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Grape-growers around the world had a mixed year in 2009. But with great vintages in France, South Africa and
New Zealand, there’s plenty for wine lovers to celebrate in the year ahead. Simon Woods gives a
round-up and recommends the best vintages to buy in 2010
It’s a case of smiles all round in France, with a vintage that in many
regions is already being hailed as one of the true greats. Some parts of the country, notably parts of Burgundy, experienced hailstorms in May and June, which reduced yields, but July and August
were hot (but seldom excessively so), with occasional welcome showers, allowing steady maturation. The end of August brought cooler temperatures, but the sun continued to shine, which helped the
grapes both to ripen fully and retain acidity. Comparisons with legendary vintages of the past are already being drawn in many regions – bring on the wines!
Much of Spain experienced a torrid summer, with the drought conditions
causing heat stress in several regions. This led to some producers harvesting grapes with high sugar levels but unripe flavours and tannins. Later-ripening grape varieties such as Garnacha were
able to recover in the cooler, wetter September conditions, but overall 2009 will be a vintage in which the skill of the grape-growers and winemakers will show through.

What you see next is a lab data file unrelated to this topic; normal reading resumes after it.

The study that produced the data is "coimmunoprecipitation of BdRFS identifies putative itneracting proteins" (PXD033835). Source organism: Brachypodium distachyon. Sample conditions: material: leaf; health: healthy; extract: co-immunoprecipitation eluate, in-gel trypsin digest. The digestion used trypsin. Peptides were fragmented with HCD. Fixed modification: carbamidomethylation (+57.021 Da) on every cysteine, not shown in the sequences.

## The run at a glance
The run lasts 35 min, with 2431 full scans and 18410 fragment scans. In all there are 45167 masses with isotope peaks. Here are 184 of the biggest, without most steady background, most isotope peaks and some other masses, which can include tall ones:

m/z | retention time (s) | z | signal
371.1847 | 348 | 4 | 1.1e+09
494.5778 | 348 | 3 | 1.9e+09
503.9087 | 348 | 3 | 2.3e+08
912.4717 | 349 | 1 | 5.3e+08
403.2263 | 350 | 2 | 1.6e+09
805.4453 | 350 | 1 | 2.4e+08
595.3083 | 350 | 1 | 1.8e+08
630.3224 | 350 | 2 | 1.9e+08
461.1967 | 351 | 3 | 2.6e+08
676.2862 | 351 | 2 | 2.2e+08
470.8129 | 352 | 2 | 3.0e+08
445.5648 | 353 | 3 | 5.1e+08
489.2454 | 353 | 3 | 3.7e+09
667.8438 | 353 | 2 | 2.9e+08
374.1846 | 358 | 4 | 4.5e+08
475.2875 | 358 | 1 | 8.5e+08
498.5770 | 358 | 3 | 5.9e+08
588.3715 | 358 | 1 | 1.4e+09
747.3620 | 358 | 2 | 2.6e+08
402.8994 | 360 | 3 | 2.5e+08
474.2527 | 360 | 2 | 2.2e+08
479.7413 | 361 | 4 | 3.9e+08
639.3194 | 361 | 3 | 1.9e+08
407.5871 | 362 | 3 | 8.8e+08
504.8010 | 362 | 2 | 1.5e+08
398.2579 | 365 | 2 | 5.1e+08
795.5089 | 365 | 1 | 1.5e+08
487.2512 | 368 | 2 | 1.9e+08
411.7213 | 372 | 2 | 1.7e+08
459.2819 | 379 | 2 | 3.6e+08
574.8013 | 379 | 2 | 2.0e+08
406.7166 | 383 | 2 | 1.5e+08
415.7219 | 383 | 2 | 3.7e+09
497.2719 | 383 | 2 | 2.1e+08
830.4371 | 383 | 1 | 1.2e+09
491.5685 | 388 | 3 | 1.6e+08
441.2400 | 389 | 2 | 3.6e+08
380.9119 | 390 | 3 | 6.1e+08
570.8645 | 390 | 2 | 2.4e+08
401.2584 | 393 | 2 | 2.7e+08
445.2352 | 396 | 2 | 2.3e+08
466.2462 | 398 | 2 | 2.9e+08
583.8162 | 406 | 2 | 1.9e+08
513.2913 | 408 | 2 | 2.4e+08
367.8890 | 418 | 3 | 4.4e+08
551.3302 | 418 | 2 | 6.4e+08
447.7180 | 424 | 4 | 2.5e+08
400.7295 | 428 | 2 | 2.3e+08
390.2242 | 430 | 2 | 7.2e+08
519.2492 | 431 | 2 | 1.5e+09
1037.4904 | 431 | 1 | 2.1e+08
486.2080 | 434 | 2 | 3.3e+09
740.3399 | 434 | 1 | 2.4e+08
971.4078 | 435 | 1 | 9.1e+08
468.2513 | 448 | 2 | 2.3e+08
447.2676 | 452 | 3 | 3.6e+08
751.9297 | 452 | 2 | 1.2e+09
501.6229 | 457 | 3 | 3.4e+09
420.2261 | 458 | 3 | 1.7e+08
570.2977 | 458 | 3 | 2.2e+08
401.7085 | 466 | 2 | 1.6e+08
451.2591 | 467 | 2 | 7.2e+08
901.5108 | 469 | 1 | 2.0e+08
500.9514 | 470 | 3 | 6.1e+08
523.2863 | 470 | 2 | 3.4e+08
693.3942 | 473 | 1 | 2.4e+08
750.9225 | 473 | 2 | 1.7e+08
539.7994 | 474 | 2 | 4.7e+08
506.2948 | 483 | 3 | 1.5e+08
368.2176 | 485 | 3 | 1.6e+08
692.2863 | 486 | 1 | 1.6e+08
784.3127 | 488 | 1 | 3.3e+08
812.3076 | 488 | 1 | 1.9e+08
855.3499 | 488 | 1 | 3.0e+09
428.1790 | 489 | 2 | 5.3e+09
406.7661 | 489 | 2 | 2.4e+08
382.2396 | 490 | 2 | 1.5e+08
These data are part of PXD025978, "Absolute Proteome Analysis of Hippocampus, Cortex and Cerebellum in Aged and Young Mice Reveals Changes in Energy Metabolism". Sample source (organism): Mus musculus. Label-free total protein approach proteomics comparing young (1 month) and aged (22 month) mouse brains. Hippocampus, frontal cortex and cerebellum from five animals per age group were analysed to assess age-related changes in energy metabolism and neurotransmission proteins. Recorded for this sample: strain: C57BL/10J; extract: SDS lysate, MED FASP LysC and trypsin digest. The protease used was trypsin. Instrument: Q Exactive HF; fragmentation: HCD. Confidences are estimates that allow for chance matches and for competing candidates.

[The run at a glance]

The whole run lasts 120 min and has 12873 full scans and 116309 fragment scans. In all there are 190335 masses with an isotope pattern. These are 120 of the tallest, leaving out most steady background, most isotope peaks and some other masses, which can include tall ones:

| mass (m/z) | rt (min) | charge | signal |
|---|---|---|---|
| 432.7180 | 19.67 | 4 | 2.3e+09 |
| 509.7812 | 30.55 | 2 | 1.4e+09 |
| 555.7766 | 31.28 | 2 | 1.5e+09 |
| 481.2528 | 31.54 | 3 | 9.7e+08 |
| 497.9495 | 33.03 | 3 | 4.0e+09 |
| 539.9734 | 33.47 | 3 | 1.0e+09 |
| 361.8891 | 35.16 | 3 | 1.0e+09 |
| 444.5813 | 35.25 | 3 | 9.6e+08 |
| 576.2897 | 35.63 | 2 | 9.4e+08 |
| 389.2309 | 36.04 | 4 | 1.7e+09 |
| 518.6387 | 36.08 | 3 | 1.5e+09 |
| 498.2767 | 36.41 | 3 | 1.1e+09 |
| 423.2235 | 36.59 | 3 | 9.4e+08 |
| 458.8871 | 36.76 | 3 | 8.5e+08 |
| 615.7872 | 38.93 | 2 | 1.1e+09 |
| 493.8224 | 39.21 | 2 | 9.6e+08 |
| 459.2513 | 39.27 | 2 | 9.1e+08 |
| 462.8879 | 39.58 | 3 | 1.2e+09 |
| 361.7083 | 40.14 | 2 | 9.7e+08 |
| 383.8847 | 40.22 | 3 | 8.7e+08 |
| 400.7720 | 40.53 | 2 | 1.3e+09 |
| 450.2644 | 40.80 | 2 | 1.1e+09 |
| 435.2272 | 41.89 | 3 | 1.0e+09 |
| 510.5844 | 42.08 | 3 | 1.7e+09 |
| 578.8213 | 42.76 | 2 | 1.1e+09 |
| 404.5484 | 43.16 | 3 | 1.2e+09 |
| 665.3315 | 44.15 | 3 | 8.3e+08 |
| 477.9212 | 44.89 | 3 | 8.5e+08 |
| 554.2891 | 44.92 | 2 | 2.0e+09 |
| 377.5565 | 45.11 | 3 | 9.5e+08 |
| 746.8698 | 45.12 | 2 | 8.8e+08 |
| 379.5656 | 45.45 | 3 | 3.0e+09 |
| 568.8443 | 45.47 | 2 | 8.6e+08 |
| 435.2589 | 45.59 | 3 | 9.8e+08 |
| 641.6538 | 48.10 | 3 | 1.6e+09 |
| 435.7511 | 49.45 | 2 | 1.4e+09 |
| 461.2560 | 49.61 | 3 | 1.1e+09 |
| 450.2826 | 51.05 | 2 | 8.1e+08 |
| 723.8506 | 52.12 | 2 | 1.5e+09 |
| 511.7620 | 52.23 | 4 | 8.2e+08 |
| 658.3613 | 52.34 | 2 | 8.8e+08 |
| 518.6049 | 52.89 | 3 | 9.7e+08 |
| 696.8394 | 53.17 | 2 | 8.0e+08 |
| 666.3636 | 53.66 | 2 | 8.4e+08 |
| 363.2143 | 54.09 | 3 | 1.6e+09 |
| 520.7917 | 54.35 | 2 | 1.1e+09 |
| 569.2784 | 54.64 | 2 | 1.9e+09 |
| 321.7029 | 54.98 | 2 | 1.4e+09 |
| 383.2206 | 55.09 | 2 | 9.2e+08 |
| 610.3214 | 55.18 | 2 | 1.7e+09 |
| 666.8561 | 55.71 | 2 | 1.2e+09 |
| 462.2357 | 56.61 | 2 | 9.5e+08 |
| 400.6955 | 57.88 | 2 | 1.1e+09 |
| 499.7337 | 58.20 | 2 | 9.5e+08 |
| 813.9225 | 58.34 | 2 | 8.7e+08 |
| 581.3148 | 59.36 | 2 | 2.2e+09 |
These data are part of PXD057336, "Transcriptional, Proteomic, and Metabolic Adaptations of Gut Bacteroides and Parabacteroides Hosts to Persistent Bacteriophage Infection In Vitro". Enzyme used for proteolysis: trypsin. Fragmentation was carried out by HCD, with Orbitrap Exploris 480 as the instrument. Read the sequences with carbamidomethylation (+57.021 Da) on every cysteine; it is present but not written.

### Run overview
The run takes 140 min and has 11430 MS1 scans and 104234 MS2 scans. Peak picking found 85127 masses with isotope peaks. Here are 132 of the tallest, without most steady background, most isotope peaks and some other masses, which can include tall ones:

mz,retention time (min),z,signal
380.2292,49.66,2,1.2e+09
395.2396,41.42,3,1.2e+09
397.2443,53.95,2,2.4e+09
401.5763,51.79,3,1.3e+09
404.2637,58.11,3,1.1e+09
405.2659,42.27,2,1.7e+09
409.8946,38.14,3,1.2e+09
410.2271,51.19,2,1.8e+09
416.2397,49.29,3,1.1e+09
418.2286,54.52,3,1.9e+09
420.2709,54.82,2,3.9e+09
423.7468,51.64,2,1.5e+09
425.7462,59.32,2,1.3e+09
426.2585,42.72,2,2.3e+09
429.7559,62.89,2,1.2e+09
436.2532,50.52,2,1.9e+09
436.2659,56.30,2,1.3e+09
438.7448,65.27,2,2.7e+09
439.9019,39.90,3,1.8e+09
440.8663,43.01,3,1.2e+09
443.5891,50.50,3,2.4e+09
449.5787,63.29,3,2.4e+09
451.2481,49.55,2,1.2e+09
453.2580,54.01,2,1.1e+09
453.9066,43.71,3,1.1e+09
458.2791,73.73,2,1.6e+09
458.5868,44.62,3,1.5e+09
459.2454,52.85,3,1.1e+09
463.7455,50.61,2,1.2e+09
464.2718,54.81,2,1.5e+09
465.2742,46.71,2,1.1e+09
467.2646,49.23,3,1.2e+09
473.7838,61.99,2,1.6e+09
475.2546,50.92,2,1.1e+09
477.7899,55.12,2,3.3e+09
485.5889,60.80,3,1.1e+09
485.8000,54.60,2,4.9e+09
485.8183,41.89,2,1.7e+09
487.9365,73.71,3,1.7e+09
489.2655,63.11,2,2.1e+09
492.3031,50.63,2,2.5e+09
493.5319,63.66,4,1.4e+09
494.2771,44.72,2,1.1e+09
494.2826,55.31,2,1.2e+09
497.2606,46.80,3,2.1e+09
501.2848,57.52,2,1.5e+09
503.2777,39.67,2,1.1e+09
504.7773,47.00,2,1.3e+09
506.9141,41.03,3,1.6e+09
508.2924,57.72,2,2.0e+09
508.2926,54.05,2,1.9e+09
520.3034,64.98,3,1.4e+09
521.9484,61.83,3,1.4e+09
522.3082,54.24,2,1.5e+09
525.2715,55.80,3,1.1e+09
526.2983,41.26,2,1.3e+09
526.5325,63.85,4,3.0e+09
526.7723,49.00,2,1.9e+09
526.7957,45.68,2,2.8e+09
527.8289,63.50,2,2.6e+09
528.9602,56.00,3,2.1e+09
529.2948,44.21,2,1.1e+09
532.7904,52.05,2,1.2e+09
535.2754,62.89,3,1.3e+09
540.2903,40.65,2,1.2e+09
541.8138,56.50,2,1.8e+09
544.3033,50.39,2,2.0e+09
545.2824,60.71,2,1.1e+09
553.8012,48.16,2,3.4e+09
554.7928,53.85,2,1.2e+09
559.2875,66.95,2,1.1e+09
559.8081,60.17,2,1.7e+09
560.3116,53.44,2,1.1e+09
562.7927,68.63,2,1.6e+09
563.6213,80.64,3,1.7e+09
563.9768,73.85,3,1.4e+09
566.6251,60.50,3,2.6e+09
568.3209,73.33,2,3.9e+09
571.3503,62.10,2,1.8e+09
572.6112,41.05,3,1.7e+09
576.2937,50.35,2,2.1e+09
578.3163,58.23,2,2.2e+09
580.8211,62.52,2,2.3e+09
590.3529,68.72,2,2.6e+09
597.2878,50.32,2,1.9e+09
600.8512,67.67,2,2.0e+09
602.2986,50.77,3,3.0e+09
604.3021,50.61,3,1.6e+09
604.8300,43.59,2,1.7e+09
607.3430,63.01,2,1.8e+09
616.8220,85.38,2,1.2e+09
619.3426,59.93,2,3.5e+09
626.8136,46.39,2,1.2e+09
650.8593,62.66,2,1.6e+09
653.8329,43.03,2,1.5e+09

It was also a hot, dry vintage in the Douro, with the summer heat causing
grapes to shrivel in exposed sites in the upper parts of the valley. However, in cooler, lower zones, there was enough rainfall to produce a small crop of potentially very good ports and table
wines. But with quality being erratic, it remains to be seen whether 2009 will produce vintage port.
A tale of two countries, southern Italy experienced an erratic vintage,
thanks to spring hail, summer heat and rain at harvest. However, from central Italy northwards, the growing
season progressed from cool and wet in spring to very hot in summer. Thanks to the winter rain replenishing the water table, the heat wasn’t a problem, and although hail was an issue in some parts
of the Veneto, in general, there are optimistic noises being made about quality in most regions,
including Piedmont and Tuscany.
Quantities were down in Germany in 2009, thanks to uneven flowering in
spring, but as a result of the warm summer and friendly autumn that followed, early signs seem to indicate that quality is very high in all regions, with sufficient ripeness to make decent
quantities of beerenauslese and trockenbeerenauslese and some excellent red wines too.
In California, a dry but mild growing season with virtually no frost damage
led to high hopes for a fine vintage. Some parts of the state suffered in a large rainstorm in mid-October, but most grapes were harvested in excellent condition, and the wines should be similarly
good. In Oregon, sugar levels are on the high side, but producers are happy with the ripe, balanced wines they
have made. Washington State vintners are also bullish about a
vintage that has provided reds with deep colour and good levels of concentration, ripeness and acidity.
Australia experienced scorching heat in January but the vintage was saved by the mild weather that followed. Some